Russian law enforcement officials start inspecting NGOs to find 'foreign agents'

The Justice Ministry said mass inspections are being conducted at non-governmental organizations (NGO) to reveal organizations that fall under the classification of "foreign agents."

"If the Justice Ministry finds violations of Russian legislation, including the requirements of the federal law "On Changes to the Legislative Acts Governing the Activities of Non-Governmental Organizations Fulfilling the Functions of Foreign Agents," it will take measures established by the legislation," the ministry press service told Interfax.

A ministry official said experts from the Justice Ministry's territorial departments are involved in these inspections.

"The inspections focus on the operations of NGOs that fall under the jurisdiction of the Justice Ministry," the source said.

The object of the inspections is to determine whether NGO operations meet the goals stated in their charter and in Russian legislation.

A law requiring NGOs receiving foreign funding to get registered as "foreign agents" took effect in Russia on November 21, 2012. All leading NGOs, including the Moscow Helsinki Group, Golos, Civic Assistance and For Human Rights, have announced their decision to boycott the law.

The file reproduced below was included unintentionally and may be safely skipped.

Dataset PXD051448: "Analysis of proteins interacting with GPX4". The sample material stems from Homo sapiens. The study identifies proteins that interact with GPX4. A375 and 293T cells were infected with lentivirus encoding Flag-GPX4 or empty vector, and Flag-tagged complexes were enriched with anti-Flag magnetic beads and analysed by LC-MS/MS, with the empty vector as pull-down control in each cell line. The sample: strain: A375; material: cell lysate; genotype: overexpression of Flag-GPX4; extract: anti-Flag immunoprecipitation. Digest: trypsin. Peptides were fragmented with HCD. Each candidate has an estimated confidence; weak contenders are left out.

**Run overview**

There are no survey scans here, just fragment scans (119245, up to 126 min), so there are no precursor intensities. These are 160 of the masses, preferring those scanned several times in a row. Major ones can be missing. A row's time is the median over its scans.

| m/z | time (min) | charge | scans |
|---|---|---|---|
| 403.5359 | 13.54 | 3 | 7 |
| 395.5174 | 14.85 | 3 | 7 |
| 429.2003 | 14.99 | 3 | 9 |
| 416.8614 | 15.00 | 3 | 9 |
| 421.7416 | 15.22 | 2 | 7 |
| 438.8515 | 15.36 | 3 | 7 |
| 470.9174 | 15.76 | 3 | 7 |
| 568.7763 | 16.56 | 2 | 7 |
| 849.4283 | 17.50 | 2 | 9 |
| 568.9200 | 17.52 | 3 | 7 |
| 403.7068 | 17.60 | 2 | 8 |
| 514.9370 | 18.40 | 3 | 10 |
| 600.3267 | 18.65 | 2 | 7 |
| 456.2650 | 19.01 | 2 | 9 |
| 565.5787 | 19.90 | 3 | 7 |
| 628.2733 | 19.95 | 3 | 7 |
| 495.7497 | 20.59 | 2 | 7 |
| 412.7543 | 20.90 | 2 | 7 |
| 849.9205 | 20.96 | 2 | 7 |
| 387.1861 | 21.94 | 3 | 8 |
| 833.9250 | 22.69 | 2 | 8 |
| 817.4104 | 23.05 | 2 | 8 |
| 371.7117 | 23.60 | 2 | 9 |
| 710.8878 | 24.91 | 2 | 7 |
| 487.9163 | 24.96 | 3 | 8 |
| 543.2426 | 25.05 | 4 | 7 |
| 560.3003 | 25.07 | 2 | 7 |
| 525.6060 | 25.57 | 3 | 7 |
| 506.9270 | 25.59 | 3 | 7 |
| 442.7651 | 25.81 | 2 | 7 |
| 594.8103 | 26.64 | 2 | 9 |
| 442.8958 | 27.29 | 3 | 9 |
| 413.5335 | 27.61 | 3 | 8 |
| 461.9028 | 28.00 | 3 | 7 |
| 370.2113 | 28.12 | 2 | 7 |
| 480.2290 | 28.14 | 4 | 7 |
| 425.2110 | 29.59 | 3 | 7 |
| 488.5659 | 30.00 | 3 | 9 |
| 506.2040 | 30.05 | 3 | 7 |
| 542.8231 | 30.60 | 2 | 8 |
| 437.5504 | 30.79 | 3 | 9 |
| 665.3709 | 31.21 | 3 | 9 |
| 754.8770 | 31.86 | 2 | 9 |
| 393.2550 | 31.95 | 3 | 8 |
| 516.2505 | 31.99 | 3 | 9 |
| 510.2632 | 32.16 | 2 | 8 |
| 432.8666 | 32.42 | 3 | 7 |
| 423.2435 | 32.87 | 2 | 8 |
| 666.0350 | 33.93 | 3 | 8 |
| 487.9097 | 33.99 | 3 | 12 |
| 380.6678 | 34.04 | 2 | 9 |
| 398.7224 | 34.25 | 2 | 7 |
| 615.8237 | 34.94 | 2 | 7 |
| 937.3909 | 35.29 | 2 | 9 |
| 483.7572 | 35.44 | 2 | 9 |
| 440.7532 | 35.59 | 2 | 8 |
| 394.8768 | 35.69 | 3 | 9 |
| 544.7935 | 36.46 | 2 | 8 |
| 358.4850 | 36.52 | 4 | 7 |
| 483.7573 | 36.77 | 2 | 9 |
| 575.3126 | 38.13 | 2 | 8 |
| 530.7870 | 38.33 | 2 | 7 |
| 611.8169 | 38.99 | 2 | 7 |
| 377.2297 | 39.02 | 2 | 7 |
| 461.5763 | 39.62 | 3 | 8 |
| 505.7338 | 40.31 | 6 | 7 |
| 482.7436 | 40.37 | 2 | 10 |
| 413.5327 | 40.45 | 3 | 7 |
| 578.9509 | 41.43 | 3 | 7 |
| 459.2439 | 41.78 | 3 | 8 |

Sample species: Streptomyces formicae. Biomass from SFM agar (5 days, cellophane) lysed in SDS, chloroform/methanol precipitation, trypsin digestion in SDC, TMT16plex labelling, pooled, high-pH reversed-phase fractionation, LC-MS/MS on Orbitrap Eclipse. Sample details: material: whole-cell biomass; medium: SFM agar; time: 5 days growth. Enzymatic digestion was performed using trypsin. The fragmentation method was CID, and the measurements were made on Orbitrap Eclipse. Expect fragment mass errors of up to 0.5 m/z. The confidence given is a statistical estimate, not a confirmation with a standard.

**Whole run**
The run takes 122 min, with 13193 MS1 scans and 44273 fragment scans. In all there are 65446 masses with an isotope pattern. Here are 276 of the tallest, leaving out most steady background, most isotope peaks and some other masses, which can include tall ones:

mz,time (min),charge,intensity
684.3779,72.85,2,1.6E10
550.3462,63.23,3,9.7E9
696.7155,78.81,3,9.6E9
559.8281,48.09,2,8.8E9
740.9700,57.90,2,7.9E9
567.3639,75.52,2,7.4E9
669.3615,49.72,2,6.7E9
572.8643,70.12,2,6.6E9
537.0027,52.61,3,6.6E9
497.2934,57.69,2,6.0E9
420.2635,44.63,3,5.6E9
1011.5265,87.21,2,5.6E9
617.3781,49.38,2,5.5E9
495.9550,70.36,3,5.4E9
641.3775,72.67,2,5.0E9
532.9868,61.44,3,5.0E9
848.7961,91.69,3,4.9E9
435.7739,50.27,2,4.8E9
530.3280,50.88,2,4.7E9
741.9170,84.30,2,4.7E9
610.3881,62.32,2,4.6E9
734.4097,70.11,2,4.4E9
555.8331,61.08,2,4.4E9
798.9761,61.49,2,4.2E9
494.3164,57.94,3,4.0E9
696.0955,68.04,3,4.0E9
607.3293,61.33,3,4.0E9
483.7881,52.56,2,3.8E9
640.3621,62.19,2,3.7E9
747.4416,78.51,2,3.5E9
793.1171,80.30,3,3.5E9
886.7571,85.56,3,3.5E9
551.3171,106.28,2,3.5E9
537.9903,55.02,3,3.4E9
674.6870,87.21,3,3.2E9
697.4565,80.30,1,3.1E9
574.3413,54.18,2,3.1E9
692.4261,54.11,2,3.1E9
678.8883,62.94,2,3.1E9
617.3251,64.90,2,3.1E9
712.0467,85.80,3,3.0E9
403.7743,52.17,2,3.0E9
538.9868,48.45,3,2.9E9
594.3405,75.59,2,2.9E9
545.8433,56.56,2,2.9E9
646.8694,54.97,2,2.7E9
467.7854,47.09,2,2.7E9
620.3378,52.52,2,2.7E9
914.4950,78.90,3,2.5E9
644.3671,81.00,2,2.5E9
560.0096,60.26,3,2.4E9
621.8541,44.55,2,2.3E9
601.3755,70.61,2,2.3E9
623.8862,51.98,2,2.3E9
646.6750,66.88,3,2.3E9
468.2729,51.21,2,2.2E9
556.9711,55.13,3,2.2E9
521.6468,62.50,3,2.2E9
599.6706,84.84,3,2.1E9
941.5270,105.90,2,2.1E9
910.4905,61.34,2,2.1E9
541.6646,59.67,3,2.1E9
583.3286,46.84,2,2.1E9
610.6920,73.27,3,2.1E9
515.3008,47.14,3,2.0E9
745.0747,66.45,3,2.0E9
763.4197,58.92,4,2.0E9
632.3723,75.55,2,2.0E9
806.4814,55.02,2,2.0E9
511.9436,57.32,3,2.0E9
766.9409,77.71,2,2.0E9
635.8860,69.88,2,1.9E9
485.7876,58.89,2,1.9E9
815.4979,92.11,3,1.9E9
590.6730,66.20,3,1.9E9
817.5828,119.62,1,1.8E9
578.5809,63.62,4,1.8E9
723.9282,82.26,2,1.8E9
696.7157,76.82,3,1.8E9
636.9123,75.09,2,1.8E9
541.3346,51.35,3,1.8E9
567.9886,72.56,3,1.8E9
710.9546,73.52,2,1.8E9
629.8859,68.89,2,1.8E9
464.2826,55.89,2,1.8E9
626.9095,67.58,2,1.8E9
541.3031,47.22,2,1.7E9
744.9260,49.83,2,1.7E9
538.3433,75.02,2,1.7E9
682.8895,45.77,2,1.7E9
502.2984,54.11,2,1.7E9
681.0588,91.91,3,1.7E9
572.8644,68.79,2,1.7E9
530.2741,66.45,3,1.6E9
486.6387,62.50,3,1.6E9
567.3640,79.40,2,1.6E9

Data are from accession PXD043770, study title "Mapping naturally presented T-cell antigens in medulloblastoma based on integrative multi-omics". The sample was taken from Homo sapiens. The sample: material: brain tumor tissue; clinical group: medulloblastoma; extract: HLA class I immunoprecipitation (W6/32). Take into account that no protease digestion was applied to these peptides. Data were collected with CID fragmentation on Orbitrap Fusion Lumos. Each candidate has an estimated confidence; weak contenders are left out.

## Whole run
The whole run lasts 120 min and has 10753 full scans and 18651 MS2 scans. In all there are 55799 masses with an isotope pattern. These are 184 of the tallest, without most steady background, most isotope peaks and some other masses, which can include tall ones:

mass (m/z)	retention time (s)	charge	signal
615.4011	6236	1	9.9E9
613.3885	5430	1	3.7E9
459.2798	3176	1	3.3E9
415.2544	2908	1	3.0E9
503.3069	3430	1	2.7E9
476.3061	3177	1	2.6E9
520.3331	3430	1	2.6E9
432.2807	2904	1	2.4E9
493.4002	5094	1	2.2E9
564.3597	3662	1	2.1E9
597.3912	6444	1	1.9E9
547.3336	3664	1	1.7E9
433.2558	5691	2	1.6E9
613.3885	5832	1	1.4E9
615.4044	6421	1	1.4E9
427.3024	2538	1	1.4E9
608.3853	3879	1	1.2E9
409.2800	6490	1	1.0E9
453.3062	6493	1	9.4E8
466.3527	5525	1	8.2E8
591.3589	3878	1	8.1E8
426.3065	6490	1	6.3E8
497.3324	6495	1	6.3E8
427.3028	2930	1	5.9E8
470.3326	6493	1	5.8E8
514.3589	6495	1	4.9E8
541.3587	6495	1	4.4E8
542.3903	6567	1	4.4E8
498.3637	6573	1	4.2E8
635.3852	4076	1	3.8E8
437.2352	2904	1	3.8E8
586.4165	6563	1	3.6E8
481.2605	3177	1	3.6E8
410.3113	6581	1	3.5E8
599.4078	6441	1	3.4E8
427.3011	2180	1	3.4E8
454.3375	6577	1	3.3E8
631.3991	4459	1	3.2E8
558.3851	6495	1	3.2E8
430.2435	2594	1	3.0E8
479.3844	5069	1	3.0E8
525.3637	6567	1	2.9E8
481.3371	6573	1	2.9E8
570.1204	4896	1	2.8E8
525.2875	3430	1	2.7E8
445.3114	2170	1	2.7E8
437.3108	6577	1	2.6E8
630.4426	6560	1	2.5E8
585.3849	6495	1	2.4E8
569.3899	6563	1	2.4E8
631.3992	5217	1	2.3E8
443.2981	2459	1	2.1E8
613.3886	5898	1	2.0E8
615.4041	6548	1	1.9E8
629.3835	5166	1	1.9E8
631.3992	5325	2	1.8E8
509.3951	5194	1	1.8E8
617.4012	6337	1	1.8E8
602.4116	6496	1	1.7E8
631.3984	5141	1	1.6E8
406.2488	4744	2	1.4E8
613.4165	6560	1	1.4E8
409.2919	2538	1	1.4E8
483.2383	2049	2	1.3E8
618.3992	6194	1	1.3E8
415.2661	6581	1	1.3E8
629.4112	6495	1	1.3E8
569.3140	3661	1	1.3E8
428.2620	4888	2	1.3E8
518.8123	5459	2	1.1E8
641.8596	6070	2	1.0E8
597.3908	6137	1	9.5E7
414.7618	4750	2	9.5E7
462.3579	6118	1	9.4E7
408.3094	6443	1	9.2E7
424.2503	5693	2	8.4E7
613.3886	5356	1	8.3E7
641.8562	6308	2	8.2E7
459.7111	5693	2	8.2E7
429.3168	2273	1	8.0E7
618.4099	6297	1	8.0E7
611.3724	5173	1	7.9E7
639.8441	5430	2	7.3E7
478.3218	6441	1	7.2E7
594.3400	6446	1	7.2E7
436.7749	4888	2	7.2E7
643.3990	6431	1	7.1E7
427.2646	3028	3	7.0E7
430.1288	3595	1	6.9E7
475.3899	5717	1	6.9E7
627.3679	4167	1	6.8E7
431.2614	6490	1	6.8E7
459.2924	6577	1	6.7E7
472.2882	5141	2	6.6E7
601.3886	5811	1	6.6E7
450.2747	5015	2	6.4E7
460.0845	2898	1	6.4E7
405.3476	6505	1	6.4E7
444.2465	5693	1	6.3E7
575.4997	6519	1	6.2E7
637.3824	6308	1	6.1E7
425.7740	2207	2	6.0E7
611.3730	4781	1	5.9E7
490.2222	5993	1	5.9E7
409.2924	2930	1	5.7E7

On Monday, law enforcement officials came to inspect the Moscow offices of two leading human rights organizations: the Russian office of Amnesty International (AI) and the movement For Human Rights. The human rights society Memorial was inspected last week.

"It's an extraordinary inspection," said Sergei Nikitin, the head of the Russian office of Amnesty International. "They requested copies of documents."

Nikitin regards these events as "pressure on civil society."

Alexandra Bukvareva, a representative of the movement For Human Rights, confirmed that law enforcement officials had visited the office of the movement on Monday.

"We will not provide any documents to them. We have recently been inspected and the Justice Ministry has all the documents. Let the prosecutors go to the Justice Ministry," Bukvareva said.

Nikitin and Bukvareva added the law enforcement officials who came to the office of the movement had been accompanied by television journalists both times.

Last week, law enforcement officials began an inspection of the international society Memorial and requested copies of some 600 documents relating to the organization's charter and financing.

"They are creating an atmosphere that paralyzes the normal operation of our organization. It's pressure exerted by the state on society," Memorial Director Arseniy Roginsky told Interfax.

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